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60 Cards in this Set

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International relations
the relationships among the world’s governments
-closely connected with international organizations, multinational corps, w/ social structures (econ, culture, domestic politic
-globalization
central trend in IR today
-Better communication and transportation capabilities constantly expand people’s contact w/ products, people, and ideas i.e. globalization internationalizes
KEY FOCUS: how can a group (2 nations) serves its collective interests when doing so requires members to forgo own individual interests?
-Collective goods problem
problem of how to provide something that benefits all members of a group regardless of what each member contributes to it
-Easier to provide in small groups than large—defection (free riding) harder to conceal
*Particularly problem in IR because each nation is sovereign, w/ no central authority (world govt.) to enforce on individual nations the necessary measures to provide for the common good
**Solution: dominance, reciprocity, identity
Dominance
establishes a power hierarchy in which those at the top control those below, social conflicts like who gets resources resolved in favor o higher-ranking actor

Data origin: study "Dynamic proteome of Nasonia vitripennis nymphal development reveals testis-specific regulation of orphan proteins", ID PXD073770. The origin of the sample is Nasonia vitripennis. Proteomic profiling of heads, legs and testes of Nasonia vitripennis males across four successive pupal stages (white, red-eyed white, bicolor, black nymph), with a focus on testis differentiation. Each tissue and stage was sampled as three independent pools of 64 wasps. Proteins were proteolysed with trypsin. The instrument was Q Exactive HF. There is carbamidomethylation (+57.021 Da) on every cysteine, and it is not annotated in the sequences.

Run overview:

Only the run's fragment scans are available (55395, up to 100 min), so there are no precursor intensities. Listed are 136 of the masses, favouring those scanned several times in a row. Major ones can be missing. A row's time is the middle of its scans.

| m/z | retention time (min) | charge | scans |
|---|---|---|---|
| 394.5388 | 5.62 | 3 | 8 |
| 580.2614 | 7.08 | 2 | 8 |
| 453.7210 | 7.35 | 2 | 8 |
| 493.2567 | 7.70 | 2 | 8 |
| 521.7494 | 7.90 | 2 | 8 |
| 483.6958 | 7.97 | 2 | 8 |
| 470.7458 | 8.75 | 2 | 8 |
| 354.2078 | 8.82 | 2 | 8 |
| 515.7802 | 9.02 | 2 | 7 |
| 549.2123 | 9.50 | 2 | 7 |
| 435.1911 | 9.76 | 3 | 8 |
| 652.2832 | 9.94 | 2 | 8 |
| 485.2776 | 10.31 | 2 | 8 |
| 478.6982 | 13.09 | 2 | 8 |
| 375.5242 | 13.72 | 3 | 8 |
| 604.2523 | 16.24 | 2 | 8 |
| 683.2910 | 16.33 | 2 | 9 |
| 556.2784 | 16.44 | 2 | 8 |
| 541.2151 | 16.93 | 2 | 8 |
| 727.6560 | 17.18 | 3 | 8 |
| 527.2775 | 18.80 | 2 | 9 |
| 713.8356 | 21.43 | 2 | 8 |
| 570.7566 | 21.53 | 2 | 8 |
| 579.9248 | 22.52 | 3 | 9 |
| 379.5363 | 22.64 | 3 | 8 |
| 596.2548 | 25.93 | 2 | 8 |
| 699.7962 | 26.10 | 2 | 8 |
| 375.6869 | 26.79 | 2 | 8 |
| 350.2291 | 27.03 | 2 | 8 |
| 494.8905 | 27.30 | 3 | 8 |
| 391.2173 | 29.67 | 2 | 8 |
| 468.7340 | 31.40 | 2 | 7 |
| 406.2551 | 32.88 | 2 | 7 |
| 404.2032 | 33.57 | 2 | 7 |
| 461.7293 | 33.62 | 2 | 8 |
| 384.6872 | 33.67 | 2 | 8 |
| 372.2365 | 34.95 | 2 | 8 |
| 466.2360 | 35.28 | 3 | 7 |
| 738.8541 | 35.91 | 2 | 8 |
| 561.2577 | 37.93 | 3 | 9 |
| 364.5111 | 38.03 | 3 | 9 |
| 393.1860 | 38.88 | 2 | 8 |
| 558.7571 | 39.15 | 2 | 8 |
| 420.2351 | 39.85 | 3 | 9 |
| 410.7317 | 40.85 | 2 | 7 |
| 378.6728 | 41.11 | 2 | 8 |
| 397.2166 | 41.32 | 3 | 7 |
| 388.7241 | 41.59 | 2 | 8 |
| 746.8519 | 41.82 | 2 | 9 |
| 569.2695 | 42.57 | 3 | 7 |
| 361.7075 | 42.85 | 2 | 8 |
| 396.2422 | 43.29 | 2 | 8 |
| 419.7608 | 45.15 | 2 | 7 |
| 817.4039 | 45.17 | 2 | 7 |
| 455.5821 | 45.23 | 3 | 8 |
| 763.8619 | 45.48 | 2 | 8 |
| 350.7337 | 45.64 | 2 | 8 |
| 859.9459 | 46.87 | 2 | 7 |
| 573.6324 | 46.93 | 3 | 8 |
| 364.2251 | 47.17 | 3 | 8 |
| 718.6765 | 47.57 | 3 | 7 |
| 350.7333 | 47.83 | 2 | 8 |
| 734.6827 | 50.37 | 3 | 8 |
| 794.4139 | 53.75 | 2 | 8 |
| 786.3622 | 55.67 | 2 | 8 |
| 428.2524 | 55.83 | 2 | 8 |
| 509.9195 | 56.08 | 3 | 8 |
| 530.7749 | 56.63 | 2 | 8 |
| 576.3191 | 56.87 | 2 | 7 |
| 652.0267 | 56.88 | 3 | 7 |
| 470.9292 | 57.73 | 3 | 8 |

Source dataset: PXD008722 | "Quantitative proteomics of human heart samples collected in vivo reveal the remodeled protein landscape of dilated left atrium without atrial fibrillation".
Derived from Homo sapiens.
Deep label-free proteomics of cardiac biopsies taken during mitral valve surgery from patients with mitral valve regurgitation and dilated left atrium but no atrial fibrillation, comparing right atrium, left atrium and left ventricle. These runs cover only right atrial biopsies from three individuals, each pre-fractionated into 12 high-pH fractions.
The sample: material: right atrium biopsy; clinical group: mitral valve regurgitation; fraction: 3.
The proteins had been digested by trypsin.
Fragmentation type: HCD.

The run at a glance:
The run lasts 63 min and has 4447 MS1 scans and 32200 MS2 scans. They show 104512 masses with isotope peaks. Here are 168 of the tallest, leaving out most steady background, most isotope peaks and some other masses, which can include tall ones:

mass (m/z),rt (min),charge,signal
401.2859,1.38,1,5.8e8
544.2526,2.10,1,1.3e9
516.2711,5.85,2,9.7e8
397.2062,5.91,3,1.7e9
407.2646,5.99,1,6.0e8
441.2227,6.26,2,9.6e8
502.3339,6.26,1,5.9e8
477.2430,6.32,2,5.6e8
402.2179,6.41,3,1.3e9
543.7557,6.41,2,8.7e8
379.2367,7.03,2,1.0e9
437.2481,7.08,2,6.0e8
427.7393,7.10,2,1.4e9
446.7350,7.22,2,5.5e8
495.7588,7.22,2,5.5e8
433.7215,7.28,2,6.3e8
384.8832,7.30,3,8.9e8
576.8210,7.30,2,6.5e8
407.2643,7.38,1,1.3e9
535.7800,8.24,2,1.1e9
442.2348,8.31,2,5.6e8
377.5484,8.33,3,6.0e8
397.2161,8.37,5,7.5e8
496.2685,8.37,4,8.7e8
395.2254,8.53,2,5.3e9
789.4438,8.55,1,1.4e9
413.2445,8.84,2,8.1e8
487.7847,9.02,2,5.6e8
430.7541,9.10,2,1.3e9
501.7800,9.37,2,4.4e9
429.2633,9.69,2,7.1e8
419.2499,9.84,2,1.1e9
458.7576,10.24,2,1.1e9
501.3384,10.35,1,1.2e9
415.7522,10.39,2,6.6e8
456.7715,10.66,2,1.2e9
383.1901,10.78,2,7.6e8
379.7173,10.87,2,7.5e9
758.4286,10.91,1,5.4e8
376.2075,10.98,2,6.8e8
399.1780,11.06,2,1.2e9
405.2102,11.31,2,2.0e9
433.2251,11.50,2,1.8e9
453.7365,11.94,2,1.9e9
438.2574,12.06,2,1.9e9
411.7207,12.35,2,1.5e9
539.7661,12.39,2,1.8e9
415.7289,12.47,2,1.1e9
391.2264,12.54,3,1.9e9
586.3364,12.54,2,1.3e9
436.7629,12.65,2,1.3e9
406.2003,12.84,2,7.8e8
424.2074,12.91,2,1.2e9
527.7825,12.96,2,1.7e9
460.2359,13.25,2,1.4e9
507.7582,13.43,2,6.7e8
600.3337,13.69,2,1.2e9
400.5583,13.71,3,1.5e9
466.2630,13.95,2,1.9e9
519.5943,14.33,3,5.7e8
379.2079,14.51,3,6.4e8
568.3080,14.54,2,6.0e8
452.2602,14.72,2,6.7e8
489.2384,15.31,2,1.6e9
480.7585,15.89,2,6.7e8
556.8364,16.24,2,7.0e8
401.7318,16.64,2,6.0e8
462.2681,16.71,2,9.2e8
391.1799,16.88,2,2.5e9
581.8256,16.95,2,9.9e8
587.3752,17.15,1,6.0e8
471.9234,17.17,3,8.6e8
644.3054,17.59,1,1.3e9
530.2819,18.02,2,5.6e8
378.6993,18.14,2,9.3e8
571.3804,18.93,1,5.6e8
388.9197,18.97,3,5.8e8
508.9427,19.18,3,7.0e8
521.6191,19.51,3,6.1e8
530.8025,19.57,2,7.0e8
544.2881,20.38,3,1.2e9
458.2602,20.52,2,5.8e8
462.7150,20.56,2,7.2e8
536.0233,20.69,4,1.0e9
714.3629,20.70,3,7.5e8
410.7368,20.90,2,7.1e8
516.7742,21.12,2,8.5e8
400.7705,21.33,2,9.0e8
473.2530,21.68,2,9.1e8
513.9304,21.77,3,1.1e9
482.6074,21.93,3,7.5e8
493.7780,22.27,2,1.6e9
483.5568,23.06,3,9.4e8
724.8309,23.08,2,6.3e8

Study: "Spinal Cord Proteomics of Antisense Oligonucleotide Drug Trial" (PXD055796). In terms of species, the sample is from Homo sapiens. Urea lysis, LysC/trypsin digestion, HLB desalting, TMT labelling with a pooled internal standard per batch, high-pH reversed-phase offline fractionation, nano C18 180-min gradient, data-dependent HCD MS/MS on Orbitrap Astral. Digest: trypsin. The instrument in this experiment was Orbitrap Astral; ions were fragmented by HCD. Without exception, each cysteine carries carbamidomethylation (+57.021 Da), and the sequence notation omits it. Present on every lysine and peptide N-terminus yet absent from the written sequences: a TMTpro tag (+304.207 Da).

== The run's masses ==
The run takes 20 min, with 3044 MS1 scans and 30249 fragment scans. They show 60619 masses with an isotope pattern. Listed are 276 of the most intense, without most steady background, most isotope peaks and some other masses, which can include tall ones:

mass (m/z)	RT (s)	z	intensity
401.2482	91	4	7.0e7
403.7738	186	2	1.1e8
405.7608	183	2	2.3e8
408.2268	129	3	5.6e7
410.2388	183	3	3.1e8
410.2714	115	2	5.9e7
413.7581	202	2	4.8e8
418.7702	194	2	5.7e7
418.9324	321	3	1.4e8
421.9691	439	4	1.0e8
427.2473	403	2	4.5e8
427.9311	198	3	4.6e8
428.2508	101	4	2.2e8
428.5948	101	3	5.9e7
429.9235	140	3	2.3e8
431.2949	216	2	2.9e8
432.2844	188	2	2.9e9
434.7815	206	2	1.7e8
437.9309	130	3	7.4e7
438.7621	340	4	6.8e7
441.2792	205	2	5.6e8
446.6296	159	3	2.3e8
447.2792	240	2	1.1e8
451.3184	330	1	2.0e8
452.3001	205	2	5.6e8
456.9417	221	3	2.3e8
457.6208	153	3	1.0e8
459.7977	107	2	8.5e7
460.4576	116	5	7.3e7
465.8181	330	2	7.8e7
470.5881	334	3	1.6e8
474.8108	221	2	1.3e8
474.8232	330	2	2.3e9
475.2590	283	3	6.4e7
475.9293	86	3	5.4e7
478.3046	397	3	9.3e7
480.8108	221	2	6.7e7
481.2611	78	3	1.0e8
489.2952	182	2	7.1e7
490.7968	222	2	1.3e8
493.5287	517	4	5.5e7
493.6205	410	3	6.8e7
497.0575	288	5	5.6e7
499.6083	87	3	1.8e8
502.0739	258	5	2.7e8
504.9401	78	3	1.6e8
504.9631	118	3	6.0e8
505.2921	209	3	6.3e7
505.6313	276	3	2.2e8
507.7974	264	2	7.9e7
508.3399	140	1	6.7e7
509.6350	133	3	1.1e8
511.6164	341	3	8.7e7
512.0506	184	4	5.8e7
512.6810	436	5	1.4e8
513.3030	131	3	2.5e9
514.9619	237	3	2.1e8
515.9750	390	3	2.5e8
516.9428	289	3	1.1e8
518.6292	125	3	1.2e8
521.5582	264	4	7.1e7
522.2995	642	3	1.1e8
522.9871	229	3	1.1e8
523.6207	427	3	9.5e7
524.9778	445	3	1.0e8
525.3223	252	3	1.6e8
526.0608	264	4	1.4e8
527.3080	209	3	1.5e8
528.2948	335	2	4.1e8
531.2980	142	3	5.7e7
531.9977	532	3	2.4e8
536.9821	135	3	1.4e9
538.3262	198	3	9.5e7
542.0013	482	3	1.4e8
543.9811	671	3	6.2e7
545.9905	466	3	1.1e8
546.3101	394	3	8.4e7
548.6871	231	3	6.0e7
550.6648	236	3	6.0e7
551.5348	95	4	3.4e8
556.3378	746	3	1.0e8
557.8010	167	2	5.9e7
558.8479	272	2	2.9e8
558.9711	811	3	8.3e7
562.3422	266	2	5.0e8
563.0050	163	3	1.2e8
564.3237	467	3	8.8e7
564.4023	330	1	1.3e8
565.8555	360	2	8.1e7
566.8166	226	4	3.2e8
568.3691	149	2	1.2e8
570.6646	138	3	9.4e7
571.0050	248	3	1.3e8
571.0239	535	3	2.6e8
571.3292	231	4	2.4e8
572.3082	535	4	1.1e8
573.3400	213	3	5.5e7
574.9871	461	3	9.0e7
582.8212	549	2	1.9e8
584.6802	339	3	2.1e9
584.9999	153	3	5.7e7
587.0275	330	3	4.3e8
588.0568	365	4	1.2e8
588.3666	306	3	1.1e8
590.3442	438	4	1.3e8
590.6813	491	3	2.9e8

-Acts of submission and dominance reinforce an ever-present status hierarchy
*top actor may be most adept at forming and maintaining alliances among group’s more capable members
Hegemon
superpower sometimes stands atop great powers of dominant nation
Ex. UN Security Council- world’s 5 strongest military powers hold veto
-Forces members of a group to contribute to common good & minimizes open conflict w/in groups
-ISSUE: constant oppression of and resentment by lower ranking members in hierarchy
-RESULTS: provides relative peace and stability for decades but can break down into terribly costly wars among great powers
Reciprocity
rewards behavior that contributes to the group and punishes behavior that pursues self-interest at expense of group
-Enforced W/O central authority
-ISSUE: can lead to downward spiral as each side punishes what believes to be negative acts by other—people overestimate own good intentions and underestimate value of action of opponents
*Forms basis of most norms and institutions in international system (World Trade Organization
+:open country opens markets to another’s goods, other opens markets in return
-:one country expels certain number of diplomats from another country for spying, other country always responds w/in days by expelling same number of diplomats from first country
Identity
: identities of participants as members of community
-NO self-interest, BUT COMMUNITY
-Roles in overcoming difficult collective goods problems, including who contributes to development assistance, world health, UN peacekeeping missions
-Increased strength lately b/c fem. Organizations, churches, multi nat. corps, jihadists
-International politics